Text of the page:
Science of Self ™ Knowledge Centre

5 Mistakes Consultants Make With The DISC Profile

Sep 30, 2014


DISC has enjoyed immense popularity and acceptance in HR and among consultants since the late 1980s. With its broad, long-established and passionate fan base, we sometimes find consultants, coaches, and trainers can have a tendency to see people dynamics through the lens of this single tool.Sometimes, this means DISC is used to explain things about people beyond the scope of what it is actually designed to measure, while ignoring other important elements of human personality.

What follows are five of the top mistakes we commonly see consultants make when using DISC in the workplace.

Mistake #1

“DISC is a complete personality profile.”

While DISC is commonly understood as a type of personality test (because it’s often incorrectly marketed this way), DISC is actually a type of behavioural assessment. Understanding this difference is vital, and, in our experience, is almost always ignored or overlooked by inexperienced consultants.

DISC explores four traits within our personality, but the term "personality" is an all-encompassing word that goes far beyond the scope of four DISC behavioural traits. Personality is much, much more than our behaviour and includes things like our values, beliefs, sense of humour, character, ethics, temperament, emotional maturity, and thinking preferences. DISC is not a complete measure of who we are, but simply one aspect of what makes us unique: how we prefer to act and communicate (or behavioural style).

DISC is an extremely valuable tool, but it's not the ONLY tool you need to understand human dynamics. Personality is deeply complex and includes other important elements such as values (see the Driving Forces assessment) and emotional intelligence (see Emotional Quotient), which should not be ignored when introducing DISC to people for the first time. Indeed, the ultimate purpose of DISC is to help people improve their EQ, and for this reason the DISC framework should be understood in the context of a broader emotional intelligence framework. For example, imagine the difference between hiring a high I salesperson with high EQ and a high I salesperson with low EQ.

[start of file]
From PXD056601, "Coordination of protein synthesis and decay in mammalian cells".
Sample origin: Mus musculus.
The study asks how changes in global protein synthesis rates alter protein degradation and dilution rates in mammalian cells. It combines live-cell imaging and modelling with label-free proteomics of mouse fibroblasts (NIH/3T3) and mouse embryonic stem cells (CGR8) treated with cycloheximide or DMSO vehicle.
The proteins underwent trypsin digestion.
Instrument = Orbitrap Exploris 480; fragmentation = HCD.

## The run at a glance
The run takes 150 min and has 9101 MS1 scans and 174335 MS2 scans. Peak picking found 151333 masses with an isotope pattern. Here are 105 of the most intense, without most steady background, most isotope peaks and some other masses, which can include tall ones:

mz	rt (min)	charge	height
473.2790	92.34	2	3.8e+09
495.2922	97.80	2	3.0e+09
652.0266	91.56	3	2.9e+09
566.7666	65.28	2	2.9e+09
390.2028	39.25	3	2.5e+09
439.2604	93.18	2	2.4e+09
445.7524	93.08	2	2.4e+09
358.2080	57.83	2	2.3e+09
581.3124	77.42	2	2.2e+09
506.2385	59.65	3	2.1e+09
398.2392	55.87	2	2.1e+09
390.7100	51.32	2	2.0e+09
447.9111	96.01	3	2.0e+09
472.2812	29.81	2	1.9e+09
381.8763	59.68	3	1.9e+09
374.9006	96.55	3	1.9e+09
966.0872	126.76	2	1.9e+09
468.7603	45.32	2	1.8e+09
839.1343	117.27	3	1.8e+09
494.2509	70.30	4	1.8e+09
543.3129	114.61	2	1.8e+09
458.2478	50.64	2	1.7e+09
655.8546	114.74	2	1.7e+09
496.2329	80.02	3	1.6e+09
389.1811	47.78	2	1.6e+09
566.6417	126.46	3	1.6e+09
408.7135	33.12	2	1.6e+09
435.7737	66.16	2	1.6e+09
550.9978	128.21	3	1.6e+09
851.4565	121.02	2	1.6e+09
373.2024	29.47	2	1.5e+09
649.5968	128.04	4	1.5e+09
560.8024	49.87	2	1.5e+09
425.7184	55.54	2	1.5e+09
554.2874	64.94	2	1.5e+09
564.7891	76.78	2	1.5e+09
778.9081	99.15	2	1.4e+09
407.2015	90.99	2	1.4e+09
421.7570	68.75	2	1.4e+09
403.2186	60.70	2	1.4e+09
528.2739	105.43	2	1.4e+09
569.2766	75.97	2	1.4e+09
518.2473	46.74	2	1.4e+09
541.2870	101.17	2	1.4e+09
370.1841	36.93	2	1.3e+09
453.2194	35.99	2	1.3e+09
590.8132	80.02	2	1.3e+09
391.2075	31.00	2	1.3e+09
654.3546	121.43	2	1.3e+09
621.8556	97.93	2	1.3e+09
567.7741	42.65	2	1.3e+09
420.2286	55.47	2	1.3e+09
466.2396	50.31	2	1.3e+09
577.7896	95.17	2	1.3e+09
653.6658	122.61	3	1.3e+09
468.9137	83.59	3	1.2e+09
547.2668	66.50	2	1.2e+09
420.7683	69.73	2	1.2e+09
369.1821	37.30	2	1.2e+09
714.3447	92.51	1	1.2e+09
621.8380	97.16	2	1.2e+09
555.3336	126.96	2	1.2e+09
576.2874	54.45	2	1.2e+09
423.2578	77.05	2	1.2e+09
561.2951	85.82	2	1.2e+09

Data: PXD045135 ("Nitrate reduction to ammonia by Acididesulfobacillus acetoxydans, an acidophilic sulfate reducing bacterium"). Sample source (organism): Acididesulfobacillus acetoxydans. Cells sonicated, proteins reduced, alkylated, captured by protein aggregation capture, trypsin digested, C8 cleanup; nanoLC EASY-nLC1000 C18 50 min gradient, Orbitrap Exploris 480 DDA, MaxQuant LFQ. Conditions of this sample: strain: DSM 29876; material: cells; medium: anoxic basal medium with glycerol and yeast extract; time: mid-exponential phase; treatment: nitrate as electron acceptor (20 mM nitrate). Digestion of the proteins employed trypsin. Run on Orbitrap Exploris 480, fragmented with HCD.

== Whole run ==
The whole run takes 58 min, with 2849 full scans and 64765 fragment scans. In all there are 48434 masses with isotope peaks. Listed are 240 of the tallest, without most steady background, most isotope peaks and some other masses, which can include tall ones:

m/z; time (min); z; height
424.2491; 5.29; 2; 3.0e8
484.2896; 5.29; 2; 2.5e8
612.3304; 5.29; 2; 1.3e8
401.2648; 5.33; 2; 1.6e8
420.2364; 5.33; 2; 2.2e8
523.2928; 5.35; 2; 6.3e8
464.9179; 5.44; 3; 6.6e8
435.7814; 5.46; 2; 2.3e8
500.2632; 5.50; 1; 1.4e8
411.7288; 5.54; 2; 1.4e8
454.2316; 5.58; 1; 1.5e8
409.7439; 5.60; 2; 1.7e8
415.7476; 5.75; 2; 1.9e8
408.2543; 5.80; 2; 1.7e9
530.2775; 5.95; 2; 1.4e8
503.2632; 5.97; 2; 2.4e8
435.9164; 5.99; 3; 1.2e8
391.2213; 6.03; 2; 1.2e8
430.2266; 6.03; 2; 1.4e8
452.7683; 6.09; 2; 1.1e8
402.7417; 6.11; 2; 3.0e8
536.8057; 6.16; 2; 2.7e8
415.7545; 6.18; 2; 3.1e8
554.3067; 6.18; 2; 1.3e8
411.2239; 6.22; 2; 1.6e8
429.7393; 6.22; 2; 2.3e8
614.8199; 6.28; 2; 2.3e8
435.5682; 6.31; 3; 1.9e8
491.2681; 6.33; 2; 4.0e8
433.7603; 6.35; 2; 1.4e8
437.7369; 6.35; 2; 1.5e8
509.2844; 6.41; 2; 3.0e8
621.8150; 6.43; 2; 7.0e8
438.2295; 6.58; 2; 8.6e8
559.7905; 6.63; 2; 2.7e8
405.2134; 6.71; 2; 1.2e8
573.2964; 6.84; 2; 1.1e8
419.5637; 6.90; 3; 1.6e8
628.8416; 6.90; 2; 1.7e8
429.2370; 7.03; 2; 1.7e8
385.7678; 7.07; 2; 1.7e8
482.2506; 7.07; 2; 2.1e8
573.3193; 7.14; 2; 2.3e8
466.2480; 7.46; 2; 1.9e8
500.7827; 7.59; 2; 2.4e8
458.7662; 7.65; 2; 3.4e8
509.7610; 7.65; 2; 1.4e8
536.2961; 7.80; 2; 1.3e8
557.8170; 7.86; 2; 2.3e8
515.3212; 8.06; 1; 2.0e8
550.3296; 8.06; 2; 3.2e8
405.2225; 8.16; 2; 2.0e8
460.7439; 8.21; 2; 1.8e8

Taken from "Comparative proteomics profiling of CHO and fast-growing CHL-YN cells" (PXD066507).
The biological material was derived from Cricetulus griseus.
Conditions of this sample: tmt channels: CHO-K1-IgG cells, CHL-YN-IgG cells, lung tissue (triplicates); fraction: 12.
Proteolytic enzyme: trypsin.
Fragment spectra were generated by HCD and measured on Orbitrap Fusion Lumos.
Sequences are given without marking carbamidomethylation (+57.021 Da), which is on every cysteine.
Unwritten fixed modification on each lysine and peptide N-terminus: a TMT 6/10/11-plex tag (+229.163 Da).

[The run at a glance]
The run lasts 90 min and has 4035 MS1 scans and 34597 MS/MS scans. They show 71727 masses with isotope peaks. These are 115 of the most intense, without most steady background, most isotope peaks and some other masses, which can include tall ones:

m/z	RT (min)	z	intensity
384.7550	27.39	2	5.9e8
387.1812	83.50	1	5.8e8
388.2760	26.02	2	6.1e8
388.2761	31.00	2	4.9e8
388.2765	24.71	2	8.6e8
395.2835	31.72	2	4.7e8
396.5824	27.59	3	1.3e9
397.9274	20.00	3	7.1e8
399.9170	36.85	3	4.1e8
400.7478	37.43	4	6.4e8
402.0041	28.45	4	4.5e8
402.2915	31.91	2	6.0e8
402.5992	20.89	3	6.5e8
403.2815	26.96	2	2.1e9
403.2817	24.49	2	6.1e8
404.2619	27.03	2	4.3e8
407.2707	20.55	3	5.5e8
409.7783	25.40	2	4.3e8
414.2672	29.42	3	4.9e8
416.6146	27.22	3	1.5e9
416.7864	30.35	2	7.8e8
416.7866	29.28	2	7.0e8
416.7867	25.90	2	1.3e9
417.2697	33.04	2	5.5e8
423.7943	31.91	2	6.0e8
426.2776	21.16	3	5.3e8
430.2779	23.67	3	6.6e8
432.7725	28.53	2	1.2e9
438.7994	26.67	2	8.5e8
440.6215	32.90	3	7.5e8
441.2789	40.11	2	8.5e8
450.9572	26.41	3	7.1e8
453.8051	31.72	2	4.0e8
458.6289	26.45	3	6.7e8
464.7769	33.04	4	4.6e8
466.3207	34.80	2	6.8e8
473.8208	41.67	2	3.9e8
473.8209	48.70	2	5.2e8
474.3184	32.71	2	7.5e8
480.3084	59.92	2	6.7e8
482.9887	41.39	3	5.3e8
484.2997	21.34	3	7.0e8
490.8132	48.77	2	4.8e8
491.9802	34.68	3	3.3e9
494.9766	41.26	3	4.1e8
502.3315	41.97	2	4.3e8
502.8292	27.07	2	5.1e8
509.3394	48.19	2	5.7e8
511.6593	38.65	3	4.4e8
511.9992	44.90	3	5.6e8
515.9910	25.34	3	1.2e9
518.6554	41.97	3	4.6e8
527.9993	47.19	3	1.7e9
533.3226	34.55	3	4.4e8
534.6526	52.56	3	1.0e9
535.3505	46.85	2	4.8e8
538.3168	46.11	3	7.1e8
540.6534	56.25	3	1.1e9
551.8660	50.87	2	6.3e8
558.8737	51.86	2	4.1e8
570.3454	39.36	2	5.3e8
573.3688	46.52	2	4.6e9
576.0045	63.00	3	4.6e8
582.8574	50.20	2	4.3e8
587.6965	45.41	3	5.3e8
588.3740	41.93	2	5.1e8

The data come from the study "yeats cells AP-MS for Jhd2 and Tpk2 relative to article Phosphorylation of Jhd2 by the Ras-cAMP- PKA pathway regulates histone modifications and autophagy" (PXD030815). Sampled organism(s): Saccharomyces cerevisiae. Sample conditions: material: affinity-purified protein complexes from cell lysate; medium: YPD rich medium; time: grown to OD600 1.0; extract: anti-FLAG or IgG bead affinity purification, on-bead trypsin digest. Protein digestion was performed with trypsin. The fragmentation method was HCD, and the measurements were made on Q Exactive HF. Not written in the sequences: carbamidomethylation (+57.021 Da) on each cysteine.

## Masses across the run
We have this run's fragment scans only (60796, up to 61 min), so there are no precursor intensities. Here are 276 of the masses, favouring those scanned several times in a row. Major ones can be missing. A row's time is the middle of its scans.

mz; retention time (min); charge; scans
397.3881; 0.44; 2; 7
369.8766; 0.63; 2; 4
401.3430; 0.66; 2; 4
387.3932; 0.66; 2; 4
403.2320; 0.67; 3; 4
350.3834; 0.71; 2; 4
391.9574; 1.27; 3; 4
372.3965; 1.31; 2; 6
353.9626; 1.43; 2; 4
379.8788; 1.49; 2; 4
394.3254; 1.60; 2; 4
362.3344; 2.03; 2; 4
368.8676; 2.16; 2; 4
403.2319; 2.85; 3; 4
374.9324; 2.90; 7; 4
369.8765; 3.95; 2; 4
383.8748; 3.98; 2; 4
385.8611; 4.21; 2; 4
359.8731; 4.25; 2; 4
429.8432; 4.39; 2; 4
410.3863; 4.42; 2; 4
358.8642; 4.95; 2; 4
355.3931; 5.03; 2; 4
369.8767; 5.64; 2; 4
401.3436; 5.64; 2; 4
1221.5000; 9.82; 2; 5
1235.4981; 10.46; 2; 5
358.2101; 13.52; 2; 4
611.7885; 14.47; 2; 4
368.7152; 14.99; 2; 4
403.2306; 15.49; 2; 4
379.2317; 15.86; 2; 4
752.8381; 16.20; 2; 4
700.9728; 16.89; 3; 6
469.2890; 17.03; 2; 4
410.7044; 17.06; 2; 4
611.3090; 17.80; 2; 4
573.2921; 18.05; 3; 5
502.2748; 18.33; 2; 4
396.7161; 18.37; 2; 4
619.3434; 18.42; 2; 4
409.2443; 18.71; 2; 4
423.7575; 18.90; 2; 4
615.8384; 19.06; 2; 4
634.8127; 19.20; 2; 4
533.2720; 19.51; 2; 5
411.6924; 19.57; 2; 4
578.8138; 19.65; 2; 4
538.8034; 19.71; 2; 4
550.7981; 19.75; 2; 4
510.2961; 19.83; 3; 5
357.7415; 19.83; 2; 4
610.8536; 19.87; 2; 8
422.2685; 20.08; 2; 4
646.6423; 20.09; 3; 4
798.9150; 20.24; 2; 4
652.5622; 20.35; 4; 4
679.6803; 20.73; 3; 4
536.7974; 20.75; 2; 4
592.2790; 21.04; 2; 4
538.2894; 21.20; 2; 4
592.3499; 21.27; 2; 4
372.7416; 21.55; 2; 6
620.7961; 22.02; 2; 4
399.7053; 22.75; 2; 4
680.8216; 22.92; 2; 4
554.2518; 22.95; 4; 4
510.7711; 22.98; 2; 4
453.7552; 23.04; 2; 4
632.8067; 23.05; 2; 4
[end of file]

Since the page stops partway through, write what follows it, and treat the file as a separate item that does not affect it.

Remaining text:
Mistake #2

“All DISC suppliers are offering the same product.”

DISC is not like MBTI, LSI, HBDI or other well-known inventories that are each owned (and trademarked) by a single publishing company. The DISC theory itself (created by William Marston) was never patented, so over the years there have been dozens of different versions developed and sold around the world — each using different questionnaires, levels of accuracy and training methods.

Most of the major sellers of DISC around the world only offer DISC or DISC spin-offs and nothing else that extends beyond measuring behaviour. We believe this approach is limiting. For this reason, we have partnered with TTI Success Insights for more than 20 years to deliver a full suite of assessments. TTI wrote the industry standard textbook on DISC, were the first to computerise the DISC assessment and have the most highly valid questionnaire on the market. Over and above these things, the most significant point of difference with the TTI suite is that unlike ALL other DISC providers, the TTI suite offers five sciences of human performance: Behaviour, Motivation, Competencies, Acumen and Emotional Intelligence. This provides consultants, trainers and coaches as well as in-house L&D, HR and OD professionals with better capabilities and a broader scope of solutions.

Mistake #3

“DISC tells you who will be a superstar or dud performer.”

Probably the most common error made in using the DISC model occurs when someone assumes that a DISC profile is going to explain who will succeed or fail in a job. DISC only measures common behavioural tendencies — not skills. Discovering that someone has a high I style doesn’t automatically mean you should hire them for a sales role. Having a natural preference for interacting with people (high I) does not necessarily mean that the person will be skilled at a complex profession like selling. DISC does not predict job success — there is no such thing as a "best" profile for an accountant, lawyer, nurse, salesperson, or entrepreneur. Any type of DISC profile can succeed in any type of profession. It is important to remember that DISC is only one part of the picture and there are many other elements that affect job performance.